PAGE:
Boehner's remarks about the House GOP's plans came a day after Senate leaders said they were nearing a deal to end the shutdown. FULL STORY
- Pelosi: GOP 'sabotaging' the deal
- 'The adults have taken over'
- Shutdown lowdown | What's next?
- Brazile: GOP, stop living in fear
WHITE HOUSE AND DEMOCRATIC LEADERSHIP in Congress stomp on emerging House Republican proposal to resolve fiscal crisis, as Harry Reid and Nancy Pelosi take shots at John Boehner, declare GOP plan dead — without even hearing it.
- Guide to Tuesday's Senate budget talks | KURTZ: Nate Silver, the shutdown and calling out the media
- STIREWALT: President crisis and the wishful thinking brigade | FOX NEWS FIRST: High-pressure Senate sales job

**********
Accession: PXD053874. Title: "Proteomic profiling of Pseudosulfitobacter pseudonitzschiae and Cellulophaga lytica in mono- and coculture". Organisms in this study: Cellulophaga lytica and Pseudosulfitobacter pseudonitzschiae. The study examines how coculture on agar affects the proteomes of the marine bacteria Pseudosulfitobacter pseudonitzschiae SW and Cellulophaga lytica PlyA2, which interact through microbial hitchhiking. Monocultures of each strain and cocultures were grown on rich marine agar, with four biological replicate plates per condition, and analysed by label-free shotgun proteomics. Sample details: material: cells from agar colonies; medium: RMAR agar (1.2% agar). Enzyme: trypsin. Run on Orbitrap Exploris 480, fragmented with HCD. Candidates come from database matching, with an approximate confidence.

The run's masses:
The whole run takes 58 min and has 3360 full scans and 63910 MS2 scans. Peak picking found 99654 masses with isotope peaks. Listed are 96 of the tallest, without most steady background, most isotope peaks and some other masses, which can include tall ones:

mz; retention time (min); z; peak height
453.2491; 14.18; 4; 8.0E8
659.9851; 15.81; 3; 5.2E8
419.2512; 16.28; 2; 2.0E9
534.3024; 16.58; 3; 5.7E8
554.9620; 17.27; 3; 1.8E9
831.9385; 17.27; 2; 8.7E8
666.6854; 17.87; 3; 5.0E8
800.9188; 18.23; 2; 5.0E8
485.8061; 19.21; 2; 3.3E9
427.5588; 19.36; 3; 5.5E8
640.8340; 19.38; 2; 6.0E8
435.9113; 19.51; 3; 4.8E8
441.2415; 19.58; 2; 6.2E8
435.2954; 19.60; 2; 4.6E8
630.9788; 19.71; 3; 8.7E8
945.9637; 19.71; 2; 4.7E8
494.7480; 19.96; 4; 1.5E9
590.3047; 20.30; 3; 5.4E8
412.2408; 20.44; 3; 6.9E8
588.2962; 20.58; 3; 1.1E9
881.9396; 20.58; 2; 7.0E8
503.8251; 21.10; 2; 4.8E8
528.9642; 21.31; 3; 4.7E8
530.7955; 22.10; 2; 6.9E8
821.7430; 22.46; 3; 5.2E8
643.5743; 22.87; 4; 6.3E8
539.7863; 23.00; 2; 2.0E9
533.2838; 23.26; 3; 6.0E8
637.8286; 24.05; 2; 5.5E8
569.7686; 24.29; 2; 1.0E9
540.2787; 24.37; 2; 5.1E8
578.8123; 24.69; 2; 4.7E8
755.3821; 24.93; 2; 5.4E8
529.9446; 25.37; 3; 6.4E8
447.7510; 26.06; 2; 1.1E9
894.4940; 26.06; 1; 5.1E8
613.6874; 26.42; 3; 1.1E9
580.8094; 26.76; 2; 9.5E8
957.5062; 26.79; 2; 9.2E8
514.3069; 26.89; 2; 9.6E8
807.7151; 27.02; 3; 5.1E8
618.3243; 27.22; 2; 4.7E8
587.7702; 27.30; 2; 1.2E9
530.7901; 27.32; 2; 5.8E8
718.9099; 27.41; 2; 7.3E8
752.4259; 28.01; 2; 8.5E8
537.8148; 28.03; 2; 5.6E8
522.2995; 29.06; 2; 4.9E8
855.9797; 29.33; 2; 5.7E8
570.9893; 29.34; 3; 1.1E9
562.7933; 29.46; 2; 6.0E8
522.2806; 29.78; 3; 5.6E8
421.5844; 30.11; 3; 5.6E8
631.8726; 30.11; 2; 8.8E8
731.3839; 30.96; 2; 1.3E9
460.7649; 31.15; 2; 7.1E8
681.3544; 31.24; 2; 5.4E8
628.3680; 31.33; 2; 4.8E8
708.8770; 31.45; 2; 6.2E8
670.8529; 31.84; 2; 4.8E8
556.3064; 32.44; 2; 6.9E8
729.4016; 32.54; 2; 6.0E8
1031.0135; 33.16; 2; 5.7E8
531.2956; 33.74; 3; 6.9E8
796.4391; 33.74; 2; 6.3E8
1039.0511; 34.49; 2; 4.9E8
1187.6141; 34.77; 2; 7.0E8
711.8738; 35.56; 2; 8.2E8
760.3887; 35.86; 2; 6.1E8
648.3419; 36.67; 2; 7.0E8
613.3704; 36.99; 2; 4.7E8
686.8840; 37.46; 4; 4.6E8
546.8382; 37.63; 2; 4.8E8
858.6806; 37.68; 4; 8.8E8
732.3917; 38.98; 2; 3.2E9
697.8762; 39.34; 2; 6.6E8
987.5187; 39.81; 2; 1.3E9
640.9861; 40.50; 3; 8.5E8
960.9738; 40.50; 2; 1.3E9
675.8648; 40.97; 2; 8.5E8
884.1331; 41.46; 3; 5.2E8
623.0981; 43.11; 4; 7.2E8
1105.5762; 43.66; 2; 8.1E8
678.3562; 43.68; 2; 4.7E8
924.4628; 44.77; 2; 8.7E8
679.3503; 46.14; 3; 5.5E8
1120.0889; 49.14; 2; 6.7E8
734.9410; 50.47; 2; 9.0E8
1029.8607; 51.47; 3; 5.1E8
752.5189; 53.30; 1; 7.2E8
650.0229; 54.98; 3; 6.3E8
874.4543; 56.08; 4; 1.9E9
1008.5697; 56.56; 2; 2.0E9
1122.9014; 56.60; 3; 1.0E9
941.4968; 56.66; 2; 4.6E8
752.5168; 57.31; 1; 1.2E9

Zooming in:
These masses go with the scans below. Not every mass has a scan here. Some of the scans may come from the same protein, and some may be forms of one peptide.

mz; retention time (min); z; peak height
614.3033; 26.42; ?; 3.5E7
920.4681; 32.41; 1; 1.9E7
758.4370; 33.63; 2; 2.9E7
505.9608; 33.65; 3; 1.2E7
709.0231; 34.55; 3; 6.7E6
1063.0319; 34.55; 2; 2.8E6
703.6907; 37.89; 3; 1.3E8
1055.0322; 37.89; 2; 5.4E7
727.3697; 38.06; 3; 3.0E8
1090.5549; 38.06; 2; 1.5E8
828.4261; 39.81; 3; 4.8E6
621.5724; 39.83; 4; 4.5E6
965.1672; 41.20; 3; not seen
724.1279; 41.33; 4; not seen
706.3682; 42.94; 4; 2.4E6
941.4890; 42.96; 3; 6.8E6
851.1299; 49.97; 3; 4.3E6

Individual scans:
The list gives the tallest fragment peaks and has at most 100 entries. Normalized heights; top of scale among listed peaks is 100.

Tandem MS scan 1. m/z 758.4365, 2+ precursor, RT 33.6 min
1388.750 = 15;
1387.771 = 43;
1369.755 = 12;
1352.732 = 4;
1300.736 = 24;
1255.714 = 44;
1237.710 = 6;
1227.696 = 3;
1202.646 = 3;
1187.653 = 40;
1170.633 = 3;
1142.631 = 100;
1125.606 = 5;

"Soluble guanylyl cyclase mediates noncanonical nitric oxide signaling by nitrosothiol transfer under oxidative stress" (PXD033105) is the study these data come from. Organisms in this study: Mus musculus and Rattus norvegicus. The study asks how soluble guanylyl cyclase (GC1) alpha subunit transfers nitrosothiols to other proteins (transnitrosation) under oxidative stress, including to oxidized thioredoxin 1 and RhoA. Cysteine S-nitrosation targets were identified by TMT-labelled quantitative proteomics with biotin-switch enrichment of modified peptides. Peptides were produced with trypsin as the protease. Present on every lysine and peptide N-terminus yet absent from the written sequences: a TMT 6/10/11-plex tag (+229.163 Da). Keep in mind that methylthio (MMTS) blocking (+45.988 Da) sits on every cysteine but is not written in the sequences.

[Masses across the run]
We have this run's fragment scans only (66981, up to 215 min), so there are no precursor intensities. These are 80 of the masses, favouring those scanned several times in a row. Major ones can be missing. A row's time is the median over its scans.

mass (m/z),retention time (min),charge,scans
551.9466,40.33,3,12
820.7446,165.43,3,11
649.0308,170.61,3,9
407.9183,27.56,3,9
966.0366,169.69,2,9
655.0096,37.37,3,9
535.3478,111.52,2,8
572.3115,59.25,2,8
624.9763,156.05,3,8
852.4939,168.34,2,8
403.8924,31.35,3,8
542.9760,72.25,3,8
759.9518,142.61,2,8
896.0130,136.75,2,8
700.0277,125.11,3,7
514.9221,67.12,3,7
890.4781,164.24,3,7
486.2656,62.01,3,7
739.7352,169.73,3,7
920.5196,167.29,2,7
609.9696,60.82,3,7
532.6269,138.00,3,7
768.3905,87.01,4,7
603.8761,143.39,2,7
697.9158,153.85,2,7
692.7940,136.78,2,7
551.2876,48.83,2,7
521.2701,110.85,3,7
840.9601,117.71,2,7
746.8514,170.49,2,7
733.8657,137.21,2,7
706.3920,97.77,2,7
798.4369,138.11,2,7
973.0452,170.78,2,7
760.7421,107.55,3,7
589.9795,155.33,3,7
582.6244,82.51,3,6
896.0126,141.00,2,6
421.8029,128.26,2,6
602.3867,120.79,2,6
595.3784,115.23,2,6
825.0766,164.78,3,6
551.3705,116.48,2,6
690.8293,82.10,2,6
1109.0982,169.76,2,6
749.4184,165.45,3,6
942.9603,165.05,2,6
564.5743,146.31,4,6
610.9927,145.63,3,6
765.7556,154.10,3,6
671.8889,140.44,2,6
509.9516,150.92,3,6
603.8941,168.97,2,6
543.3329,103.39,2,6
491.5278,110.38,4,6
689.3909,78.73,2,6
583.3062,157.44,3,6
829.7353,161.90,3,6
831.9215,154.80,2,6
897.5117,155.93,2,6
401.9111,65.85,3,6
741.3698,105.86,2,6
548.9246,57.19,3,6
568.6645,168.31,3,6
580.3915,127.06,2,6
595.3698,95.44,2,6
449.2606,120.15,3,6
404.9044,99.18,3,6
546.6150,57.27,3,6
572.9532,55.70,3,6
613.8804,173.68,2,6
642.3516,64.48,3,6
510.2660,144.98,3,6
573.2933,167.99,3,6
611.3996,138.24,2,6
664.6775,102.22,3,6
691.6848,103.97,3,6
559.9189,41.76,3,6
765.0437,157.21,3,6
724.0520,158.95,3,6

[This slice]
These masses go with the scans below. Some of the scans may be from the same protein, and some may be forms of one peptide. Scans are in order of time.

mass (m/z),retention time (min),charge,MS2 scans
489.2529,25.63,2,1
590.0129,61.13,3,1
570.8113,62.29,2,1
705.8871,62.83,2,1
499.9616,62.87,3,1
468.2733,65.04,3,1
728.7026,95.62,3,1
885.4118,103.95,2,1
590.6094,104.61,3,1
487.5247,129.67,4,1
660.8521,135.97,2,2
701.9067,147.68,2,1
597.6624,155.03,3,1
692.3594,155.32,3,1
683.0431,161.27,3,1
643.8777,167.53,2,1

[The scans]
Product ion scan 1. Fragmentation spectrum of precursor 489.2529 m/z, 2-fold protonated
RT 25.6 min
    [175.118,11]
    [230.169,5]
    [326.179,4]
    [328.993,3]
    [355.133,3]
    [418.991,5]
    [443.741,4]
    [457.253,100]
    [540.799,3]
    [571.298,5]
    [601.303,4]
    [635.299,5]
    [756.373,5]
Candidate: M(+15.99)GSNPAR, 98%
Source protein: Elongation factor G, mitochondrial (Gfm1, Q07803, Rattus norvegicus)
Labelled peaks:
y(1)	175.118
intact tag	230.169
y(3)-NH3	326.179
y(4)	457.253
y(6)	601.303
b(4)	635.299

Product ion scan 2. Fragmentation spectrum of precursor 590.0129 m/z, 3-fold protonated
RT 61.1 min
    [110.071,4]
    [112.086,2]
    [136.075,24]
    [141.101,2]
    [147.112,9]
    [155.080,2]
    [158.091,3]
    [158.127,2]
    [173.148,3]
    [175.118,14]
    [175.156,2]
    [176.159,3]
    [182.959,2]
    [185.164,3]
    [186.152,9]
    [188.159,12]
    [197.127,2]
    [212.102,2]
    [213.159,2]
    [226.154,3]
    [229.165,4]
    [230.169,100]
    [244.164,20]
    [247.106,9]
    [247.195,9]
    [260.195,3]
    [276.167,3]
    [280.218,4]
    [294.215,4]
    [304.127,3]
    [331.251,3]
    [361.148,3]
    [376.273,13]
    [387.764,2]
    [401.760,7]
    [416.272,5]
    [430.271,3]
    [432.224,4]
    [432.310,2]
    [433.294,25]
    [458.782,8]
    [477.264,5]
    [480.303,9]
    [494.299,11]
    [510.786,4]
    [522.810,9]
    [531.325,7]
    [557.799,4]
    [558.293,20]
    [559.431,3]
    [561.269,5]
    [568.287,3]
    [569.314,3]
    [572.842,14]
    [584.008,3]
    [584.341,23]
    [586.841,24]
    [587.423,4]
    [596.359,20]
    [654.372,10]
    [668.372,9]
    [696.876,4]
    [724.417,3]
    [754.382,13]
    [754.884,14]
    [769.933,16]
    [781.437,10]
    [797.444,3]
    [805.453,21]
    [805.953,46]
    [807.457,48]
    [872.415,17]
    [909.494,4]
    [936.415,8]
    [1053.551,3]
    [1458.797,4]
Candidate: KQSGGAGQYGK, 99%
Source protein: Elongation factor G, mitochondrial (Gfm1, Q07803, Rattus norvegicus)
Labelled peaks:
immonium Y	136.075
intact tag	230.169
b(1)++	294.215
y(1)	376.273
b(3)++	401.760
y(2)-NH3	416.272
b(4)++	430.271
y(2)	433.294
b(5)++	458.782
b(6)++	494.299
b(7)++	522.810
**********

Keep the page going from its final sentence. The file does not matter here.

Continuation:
- Vets rally at WWII memorial for end to 'devastating' impact of slimdown
- OPINION: Obama's leadership proves presidency is no place for amateurs
- FOX NEWS FOLLOWS THE FISCAL CRISIS ON TWITTER: @FoxNews | @ChadPergram | @NickKalmanFN
So you'd think the nation is hopelessly deadlocked, no? Like there are two sides representing two groups of people that simply do not agree?
That would be a result of how this event is being and has been covered by the news.
But, according to a new report from NBC News, Americans share much more in common that you might imagine. See?
It's just that this particular event and the way it is being covered is creating the impression that there are two Americas, each divided deeply from the other on fundamental issues, thereby explaining the deadlock in Congress.
The reality is, we now know why the shutdown persists. So if you have five minutes--just five minutes--you can understand it too. Right here: